For many people, the health care issue boils down to this: Are my insurance rates going to go up or down?
Not surprisingly then, one of the testiest exchanges at the health care summit Thursday came between President Barack Obama and Sen. Lamar Alexander, R-Tenn., over how the Democrats' health care plan would affect premiums.
Both cited an analysis of the Senate health care bill by the nonpartisan Congressional Budget Office to make their case.
"The Congressional Budget Office report says that premiums will rise in the individual market as a result of the Senate bill," Alexander said.
"No, no, no, no," Obama retorted. "This is an example of where we've got to get our facts straight. ...
"Here's what the Congressional Budget Office says. The costs for families for the same type of coverage that they're currently receiving would go down 14 percent to 20 percent. What the Congressional Budget Office says is that because now they've got a better deal, because policies are cheaper, they may choose to buy better coverage than they have right now, and that might be 10 percent to 13 percent more expensive than the bad insurance that they had previously. But they didn't say that the actual premiums would be going up."
Alexander later stood his ground, saying, "With respect, you're wrong about — your bill would increase premiums, I believe. You say it wouldn't."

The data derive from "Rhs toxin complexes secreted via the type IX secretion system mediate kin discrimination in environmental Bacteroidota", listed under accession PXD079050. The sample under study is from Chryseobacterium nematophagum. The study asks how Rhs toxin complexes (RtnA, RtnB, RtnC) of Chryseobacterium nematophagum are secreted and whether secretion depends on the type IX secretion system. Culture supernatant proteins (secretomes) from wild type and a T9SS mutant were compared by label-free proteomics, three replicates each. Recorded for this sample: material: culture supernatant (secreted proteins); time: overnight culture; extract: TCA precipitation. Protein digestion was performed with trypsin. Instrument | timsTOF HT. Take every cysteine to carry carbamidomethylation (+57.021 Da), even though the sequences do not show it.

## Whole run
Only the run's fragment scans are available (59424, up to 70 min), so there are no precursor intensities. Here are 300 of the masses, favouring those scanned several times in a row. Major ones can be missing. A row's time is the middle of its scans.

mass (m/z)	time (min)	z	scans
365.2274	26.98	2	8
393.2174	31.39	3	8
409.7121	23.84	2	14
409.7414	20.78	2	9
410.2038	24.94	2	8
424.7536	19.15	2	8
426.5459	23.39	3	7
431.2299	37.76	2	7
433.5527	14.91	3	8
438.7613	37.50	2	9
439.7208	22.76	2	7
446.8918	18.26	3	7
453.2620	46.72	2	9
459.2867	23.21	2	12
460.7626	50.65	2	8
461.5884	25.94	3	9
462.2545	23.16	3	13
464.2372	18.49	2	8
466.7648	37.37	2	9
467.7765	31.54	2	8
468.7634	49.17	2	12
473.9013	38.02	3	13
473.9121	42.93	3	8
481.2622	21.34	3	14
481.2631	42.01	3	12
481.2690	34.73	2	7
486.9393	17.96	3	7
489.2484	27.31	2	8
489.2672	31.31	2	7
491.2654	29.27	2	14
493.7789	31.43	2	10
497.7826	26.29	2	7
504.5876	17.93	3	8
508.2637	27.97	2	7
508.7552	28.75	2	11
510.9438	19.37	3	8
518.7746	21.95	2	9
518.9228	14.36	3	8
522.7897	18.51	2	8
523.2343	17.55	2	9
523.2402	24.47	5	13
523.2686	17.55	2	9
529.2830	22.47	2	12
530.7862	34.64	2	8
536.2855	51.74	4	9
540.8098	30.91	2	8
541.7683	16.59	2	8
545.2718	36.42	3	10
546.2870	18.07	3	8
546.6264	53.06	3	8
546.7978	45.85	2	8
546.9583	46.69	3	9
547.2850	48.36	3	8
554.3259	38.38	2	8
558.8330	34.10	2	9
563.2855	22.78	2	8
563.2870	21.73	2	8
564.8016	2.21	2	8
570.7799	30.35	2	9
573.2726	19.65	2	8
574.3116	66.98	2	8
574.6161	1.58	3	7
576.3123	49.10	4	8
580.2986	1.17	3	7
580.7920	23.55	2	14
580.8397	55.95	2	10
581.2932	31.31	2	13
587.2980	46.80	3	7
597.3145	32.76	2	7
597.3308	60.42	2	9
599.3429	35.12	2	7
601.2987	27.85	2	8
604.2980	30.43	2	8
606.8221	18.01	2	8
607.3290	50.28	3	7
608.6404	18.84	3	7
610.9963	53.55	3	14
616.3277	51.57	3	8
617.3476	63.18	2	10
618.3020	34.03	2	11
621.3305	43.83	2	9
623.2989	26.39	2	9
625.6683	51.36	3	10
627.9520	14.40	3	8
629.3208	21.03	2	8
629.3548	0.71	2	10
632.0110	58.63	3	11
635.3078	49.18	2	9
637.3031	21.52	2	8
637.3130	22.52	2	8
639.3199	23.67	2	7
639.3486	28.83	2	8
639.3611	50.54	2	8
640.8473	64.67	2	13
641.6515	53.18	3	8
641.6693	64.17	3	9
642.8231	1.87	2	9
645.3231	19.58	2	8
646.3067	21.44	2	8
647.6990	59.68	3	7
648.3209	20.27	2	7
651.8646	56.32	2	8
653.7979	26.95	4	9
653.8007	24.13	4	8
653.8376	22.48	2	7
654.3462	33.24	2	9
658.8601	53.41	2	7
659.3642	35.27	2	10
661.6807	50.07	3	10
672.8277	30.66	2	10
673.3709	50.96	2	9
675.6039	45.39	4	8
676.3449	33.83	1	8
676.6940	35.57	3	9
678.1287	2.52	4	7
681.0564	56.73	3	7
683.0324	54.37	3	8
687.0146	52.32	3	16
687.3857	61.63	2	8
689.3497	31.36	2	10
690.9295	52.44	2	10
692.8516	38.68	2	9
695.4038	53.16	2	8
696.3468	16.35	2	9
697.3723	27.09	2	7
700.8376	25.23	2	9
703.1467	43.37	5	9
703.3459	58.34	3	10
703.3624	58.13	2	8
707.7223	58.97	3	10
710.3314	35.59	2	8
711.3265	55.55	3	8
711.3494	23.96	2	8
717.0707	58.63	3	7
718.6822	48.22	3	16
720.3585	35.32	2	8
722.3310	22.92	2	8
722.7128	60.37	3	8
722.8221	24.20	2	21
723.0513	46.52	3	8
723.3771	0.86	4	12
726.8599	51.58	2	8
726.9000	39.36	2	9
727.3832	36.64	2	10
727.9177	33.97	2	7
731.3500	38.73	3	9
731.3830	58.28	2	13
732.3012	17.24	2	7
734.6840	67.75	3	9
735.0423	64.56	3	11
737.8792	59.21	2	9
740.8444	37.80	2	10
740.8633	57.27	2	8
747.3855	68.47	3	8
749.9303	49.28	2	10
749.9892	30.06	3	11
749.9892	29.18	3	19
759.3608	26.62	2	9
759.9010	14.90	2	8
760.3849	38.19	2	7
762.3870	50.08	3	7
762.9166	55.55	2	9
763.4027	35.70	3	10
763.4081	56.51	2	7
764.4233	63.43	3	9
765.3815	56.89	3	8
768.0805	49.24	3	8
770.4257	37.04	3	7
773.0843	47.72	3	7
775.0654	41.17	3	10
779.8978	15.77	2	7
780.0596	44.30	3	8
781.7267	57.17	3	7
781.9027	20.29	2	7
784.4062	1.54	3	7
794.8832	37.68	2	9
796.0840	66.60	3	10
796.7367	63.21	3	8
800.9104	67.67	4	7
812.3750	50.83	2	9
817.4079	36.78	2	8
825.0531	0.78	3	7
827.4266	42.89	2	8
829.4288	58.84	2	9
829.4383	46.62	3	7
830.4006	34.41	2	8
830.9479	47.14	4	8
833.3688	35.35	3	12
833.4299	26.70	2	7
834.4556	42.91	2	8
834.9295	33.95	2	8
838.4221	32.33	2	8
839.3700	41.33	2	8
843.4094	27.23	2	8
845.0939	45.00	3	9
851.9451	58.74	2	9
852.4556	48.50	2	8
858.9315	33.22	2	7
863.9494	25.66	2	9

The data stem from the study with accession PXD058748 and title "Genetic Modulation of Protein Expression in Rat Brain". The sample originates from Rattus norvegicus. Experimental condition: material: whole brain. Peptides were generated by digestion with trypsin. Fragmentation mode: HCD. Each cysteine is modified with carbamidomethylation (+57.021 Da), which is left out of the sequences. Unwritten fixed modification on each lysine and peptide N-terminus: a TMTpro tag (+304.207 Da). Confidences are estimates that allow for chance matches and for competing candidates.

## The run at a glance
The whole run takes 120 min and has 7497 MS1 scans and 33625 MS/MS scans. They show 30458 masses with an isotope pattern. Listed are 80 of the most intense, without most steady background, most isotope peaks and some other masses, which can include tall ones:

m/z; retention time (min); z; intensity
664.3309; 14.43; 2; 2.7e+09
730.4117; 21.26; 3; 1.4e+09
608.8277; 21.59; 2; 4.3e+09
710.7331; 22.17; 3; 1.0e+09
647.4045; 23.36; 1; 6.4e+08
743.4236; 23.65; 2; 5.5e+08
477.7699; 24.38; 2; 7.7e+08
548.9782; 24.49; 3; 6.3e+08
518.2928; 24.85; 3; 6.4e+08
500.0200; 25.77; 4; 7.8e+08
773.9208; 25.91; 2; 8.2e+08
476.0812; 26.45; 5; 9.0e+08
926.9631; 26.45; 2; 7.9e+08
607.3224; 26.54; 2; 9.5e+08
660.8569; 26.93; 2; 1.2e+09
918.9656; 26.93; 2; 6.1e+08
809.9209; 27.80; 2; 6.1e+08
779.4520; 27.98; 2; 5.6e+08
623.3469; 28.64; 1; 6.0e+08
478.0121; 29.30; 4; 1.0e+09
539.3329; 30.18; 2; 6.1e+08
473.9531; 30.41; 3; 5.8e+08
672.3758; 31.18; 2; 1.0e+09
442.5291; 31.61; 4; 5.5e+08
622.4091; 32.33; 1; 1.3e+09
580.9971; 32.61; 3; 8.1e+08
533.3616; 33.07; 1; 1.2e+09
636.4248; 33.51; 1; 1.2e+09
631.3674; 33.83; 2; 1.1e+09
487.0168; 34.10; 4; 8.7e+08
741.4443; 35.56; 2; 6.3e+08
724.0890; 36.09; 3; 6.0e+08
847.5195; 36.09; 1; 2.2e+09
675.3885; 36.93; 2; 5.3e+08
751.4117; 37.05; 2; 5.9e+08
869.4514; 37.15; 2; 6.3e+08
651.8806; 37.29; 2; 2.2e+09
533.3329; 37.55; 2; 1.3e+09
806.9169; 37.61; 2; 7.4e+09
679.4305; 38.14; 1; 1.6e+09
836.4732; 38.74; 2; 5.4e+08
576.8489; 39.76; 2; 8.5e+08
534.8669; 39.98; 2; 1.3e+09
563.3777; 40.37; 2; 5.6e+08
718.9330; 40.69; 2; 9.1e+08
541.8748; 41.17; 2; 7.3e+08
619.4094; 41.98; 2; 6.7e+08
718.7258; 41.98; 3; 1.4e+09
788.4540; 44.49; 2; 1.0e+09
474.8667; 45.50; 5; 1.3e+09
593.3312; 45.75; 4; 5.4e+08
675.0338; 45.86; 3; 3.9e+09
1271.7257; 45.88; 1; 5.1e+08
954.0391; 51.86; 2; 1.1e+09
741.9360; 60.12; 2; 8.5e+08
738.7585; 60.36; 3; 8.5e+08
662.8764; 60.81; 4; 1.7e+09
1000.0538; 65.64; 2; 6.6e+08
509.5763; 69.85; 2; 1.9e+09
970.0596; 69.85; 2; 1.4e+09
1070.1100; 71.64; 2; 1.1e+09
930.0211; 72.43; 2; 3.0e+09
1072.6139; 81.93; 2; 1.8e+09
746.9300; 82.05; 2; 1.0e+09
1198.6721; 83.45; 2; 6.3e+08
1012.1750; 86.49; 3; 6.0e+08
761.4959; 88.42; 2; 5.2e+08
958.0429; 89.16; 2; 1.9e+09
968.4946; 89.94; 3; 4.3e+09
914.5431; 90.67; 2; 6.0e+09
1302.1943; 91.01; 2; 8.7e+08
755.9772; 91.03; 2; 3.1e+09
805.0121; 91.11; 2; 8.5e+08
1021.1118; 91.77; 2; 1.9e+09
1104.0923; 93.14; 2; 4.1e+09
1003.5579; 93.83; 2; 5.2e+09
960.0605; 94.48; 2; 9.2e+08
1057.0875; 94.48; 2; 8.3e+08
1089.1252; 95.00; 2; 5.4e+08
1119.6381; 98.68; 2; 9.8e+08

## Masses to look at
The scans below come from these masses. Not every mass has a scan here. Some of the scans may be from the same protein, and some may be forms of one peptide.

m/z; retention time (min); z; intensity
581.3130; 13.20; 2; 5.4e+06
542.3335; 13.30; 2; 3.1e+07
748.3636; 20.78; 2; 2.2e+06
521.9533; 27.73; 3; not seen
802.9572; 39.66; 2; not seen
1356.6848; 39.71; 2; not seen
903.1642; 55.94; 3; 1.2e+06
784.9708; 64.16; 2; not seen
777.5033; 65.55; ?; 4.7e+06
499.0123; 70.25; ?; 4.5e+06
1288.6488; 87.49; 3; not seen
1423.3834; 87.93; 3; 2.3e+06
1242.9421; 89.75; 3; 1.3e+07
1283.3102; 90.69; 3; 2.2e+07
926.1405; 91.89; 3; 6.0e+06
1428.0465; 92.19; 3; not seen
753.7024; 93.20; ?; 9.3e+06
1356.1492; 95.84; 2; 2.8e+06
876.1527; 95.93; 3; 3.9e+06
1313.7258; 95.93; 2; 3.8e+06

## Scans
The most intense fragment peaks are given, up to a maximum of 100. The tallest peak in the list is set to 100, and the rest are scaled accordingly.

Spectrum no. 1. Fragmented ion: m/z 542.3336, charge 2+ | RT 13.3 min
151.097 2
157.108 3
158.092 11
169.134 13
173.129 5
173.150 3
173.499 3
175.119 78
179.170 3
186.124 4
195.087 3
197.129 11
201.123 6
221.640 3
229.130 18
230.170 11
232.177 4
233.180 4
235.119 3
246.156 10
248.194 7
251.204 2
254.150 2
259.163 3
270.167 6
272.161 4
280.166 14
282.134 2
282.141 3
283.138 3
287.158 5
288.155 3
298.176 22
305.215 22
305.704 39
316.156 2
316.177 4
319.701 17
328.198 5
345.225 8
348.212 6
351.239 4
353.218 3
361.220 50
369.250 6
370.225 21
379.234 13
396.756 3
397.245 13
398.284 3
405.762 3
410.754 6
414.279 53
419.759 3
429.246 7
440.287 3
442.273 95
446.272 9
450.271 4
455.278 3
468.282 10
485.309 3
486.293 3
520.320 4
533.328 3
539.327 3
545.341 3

This seemed like a good place for us to step in and referee.
First, one of the key qualifiers that many people may have lost in this exchange is that they were debating the effects on premiums for people in the individual market. These are the people who do not get their insurance through an employer; it's only a fraction of the overall market. The Congressional Budget Office estimates that if the Democrats' plan were adopted, the individual market would grow to about 17 percent of the population by 2016.
The Democrats' plan calls for the creation of a health insurance exchange in which individuals could shop for insurance with private companies competing for their business. The idea is that it would allow individuals to purchase insurance at lower, group rates. Plans offered by companies participating in the exchange would have to meet government-mandated minimum coverages.
The CBO estimated that the average premium for people in the individual market would be about 10 percent to 13 percent higher in 2016 than under current law. Specifically, the CBO estimates the average cost of family policies purchased by individuals would be $15,200 in 2016, as opposed to $13,100 under current law.
That supports Alexander's comment. But Obama correctly notes that much of the added cost is tied to people getting better insurance.
The CBO said there are three things that would drive premiums to rise or fall:
• Average premiums would be 27 percent to 30 percent higher because more coverage would be obtained. In particular, the average insurance policy would cover a substantially larger share of enrollees' costs for health care and a slightly wider range of benefits.